And so it begins. Becky in Pierson with plain dress and comfortable shoes can become Reba in Chicago and New York drinking champagne, wearing couture and buying art. She can sell off pieces as she needs to replenish the city’s coffers. And, she can help the city acquire the funds they need for infrastructure improvements. Thus, she justifies the theft.

But for those with obsessions, the appetite is rarely satisfied. Becky becomes aware of a group of paintings from a Hopper protege. They are all owned by different collectors, but she is determined to own the set. When she only needs one more to complete the set, the few hundred dollars “borrowed” in the beginning becomes a few million.

Of course, the story becomes complicated about who is the ” real” Becky Farwell. Is she the quiet single woman in Pierson, or is she Reba, the ruthless art collector? Even though you know this can’t end well, the reader keeps hoping she can rectify everything before it’s too late.

There are few novels with a female con artist, but Tedrowe has created such a convincing, complicated, compelling character that I couldn’t help but cheer her on.

— Review by Lizz Taylor, Poor Richard’s Books

Cook with Me: 150 Recipes for the Home Cook”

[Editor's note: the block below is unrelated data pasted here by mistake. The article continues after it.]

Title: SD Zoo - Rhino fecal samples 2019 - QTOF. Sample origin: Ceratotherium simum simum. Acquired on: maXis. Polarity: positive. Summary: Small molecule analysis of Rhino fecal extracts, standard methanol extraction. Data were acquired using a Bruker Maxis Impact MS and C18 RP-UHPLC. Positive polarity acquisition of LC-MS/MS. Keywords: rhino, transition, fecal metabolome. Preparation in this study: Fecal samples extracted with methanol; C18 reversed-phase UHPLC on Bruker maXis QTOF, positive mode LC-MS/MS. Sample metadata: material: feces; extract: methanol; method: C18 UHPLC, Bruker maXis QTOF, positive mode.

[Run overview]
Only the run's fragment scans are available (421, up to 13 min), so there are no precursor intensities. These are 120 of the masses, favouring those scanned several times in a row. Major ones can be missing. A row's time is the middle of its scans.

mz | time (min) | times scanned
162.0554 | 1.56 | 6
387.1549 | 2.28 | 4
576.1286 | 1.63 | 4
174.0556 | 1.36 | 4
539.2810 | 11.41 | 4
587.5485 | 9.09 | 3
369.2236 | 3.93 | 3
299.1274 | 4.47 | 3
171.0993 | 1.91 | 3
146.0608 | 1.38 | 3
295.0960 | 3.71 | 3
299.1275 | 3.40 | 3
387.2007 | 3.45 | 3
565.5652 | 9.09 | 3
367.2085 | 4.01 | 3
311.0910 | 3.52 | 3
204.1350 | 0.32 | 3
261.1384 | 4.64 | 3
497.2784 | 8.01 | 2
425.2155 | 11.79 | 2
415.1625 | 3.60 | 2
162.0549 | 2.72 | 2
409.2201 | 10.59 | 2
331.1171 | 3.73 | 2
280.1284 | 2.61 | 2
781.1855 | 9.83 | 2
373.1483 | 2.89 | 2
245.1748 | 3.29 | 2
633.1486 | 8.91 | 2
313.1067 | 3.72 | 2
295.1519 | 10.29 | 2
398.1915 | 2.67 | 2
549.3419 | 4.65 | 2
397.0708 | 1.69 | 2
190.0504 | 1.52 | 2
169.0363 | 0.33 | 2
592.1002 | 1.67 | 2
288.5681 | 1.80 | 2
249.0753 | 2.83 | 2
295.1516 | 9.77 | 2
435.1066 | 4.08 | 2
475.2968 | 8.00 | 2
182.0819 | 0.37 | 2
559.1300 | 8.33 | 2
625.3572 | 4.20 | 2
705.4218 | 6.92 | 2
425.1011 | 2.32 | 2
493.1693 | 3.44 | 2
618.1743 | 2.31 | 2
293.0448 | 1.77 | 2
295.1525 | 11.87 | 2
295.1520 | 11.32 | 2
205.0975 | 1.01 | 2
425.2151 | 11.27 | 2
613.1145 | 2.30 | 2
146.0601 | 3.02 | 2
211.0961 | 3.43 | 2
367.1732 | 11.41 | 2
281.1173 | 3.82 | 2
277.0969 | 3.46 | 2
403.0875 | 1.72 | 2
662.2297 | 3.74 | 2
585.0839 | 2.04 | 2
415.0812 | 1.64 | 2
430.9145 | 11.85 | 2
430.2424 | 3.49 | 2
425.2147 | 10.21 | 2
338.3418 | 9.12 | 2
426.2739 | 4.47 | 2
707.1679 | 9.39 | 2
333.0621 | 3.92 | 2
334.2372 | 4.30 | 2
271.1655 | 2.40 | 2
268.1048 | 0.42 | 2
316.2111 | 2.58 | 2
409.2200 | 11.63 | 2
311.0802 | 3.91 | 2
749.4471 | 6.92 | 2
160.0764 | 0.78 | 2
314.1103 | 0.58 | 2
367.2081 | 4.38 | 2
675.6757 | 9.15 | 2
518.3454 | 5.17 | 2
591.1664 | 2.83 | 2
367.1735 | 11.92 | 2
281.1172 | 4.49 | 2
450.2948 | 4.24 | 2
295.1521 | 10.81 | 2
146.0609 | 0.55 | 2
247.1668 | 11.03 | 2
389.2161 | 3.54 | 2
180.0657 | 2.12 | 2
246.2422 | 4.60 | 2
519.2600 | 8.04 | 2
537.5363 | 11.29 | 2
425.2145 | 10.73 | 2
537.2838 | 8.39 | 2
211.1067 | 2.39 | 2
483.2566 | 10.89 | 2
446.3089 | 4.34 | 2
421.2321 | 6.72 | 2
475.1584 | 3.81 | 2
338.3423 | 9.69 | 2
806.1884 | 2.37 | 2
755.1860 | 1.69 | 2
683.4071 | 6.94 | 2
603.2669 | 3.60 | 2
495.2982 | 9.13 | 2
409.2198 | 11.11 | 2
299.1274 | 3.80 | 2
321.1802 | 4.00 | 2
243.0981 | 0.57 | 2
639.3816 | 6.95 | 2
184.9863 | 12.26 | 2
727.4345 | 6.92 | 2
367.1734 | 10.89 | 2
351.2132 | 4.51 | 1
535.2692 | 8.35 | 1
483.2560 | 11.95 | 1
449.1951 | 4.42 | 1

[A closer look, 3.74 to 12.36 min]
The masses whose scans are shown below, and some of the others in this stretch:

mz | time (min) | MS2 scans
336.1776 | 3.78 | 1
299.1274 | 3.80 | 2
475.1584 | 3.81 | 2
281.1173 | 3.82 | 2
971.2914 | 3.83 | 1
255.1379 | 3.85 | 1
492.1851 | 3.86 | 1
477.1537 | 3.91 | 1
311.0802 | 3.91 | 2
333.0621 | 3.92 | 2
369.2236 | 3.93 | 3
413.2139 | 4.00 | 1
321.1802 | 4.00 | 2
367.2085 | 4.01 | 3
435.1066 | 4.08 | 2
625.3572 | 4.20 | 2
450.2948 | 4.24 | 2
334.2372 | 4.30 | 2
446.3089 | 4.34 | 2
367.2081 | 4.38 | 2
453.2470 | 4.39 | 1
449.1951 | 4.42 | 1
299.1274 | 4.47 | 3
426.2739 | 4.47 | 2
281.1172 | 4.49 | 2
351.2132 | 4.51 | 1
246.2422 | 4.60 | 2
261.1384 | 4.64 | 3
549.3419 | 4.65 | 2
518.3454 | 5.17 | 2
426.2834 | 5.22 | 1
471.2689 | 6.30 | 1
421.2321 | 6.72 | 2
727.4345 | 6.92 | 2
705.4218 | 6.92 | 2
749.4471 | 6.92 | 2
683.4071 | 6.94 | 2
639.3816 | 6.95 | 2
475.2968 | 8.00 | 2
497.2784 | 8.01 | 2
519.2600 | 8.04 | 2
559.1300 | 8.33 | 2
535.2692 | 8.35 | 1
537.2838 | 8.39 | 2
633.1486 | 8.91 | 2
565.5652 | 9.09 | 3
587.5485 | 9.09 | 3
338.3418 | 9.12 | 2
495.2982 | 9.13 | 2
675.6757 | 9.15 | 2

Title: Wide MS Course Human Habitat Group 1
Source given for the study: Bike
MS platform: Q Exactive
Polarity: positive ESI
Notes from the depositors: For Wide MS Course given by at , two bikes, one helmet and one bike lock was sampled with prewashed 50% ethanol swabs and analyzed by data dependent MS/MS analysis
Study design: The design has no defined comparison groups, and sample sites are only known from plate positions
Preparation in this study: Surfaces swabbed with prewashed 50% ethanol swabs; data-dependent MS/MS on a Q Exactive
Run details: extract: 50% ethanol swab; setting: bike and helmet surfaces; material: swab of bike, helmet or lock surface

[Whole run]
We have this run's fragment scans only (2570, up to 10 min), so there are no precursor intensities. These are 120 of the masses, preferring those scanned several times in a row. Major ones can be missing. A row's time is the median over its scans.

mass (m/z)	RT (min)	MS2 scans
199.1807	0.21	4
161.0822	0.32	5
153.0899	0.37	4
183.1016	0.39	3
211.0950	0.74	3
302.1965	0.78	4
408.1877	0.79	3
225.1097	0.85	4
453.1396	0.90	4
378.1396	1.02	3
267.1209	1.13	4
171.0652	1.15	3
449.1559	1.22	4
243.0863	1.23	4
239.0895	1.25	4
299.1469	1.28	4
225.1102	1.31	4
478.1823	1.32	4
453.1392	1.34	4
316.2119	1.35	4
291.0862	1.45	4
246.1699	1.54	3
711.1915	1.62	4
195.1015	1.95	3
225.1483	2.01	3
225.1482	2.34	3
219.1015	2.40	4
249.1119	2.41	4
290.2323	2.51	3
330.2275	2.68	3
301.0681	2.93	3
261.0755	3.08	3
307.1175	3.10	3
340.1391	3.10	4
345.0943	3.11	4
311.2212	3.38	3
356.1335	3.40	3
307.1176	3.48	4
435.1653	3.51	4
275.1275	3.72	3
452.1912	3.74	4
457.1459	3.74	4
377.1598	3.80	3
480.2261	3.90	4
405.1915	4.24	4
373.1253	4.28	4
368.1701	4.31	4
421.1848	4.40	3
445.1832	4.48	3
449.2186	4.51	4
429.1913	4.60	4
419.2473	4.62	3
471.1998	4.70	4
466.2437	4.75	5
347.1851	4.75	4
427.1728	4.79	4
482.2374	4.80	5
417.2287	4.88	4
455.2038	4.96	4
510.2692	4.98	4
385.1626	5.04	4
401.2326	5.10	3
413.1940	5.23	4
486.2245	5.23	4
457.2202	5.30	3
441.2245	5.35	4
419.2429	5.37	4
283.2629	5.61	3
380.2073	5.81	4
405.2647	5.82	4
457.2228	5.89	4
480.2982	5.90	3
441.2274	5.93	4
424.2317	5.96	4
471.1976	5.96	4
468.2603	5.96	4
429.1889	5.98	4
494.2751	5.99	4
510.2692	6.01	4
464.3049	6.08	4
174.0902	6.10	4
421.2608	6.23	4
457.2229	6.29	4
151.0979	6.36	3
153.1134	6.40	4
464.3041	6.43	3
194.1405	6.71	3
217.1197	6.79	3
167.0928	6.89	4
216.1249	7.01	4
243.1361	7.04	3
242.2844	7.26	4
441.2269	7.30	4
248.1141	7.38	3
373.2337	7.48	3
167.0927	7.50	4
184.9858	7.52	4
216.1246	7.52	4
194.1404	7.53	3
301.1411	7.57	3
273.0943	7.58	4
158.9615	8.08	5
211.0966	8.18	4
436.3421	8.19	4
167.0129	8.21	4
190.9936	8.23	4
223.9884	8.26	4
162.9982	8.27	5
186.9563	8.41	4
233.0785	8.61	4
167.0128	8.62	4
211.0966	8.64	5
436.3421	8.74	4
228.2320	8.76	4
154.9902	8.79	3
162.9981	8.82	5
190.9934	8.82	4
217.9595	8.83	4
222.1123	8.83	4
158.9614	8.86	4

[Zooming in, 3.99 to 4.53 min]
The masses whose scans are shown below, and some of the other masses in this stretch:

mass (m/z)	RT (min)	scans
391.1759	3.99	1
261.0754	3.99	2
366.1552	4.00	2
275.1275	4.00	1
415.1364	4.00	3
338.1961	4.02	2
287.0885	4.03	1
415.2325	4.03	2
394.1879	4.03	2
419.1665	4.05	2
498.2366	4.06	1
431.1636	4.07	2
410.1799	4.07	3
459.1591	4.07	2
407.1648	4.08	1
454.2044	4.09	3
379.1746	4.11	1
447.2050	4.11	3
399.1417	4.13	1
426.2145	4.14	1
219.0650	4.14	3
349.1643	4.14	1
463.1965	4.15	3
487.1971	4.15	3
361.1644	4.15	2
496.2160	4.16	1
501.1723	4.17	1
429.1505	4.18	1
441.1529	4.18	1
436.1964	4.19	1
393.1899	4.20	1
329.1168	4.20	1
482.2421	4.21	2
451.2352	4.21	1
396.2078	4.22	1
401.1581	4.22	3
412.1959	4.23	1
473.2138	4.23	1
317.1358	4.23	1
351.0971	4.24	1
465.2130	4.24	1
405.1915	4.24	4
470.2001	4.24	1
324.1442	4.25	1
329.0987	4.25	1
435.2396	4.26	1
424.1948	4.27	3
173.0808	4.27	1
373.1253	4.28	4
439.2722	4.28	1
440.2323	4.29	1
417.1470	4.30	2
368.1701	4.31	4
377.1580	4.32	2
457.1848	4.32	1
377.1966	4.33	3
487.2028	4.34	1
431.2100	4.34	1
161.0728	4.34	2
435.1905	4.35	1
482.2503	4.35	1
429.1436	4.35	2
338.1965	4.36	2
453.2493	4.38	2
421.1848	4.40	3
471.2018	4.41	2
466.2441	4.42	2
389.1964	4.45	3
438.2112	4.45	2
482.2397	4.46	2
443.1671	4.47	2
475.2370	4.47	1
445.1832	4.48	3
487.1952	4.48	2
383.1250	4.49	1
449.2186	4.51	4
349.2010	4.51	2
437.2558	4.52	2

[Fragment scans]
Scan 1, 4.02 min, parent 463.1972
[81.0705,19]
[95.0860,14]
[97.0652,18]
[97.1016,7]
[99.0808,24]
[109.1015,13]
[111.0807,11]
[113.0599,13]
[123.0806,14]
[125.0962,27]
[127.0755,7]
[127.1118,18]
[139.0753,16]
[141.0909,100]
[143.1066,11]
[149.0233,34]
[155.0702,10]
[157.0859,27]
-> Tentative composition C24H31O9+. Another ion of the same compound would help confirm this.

By Alex Guarnaschelli

This new cookbook by Food Network favorite Alex Guarnaschelli includes tasty recipes that will appeal to many. The dishes are not overly complicated, and most who cook will already have the ingredients in their pantries. The recipes encompass breakfast items, seafood and meat, pasta, salads and soups, desserts and drinks. There are also special sections on one-pan dinners, using a slow cooker, and vegetarian dishes, which she titled “The New Meats.” The section on cooking tools and equipment is most appreciated by this reviewer. The photos of the dishes are great, and the introductions and notes are helpful.

I enjoyed making a couple of dishes from this cookbook, especially the stuffed shells. I will be making more! There is no special theme, but this cookbook is full of comfort foods to share with family and friends.

“Cook with Me” was named one of the best cookbooks of the year by NPR and Food Network.

— Review by Paul Sawyier Public Library staff

“5-Ingredient Cooking For Two: 101+ Recipes Portioned for Pairs”
By Robin Donovan

Just in time for Valentine’s Day comes a great cookbook for a party of two! If you love the idea of minimal ingredients that may be in your kitchen cabinet anyway, then this is the cookbook for you. Donovan shares everyday recipes that offer plenty of ideas for new meals.

A bonus in the book is that it lists supplies needed, cooking tips, variations of the recipe, and whether it can be frozen for later use. Prep and cook times are included, which comes in handy if you are tight on time and want to get a meal on the table without a lot of fuss.

Sadly, there are very few photographs of the finished dishes. If you are a visual person, you may miss those, especially if you like to compare your finished dish to the photograph in the cookbook.  

Great cookbook for both the novice and experienced cook.

— Review by Paul Sawyier Public Library staff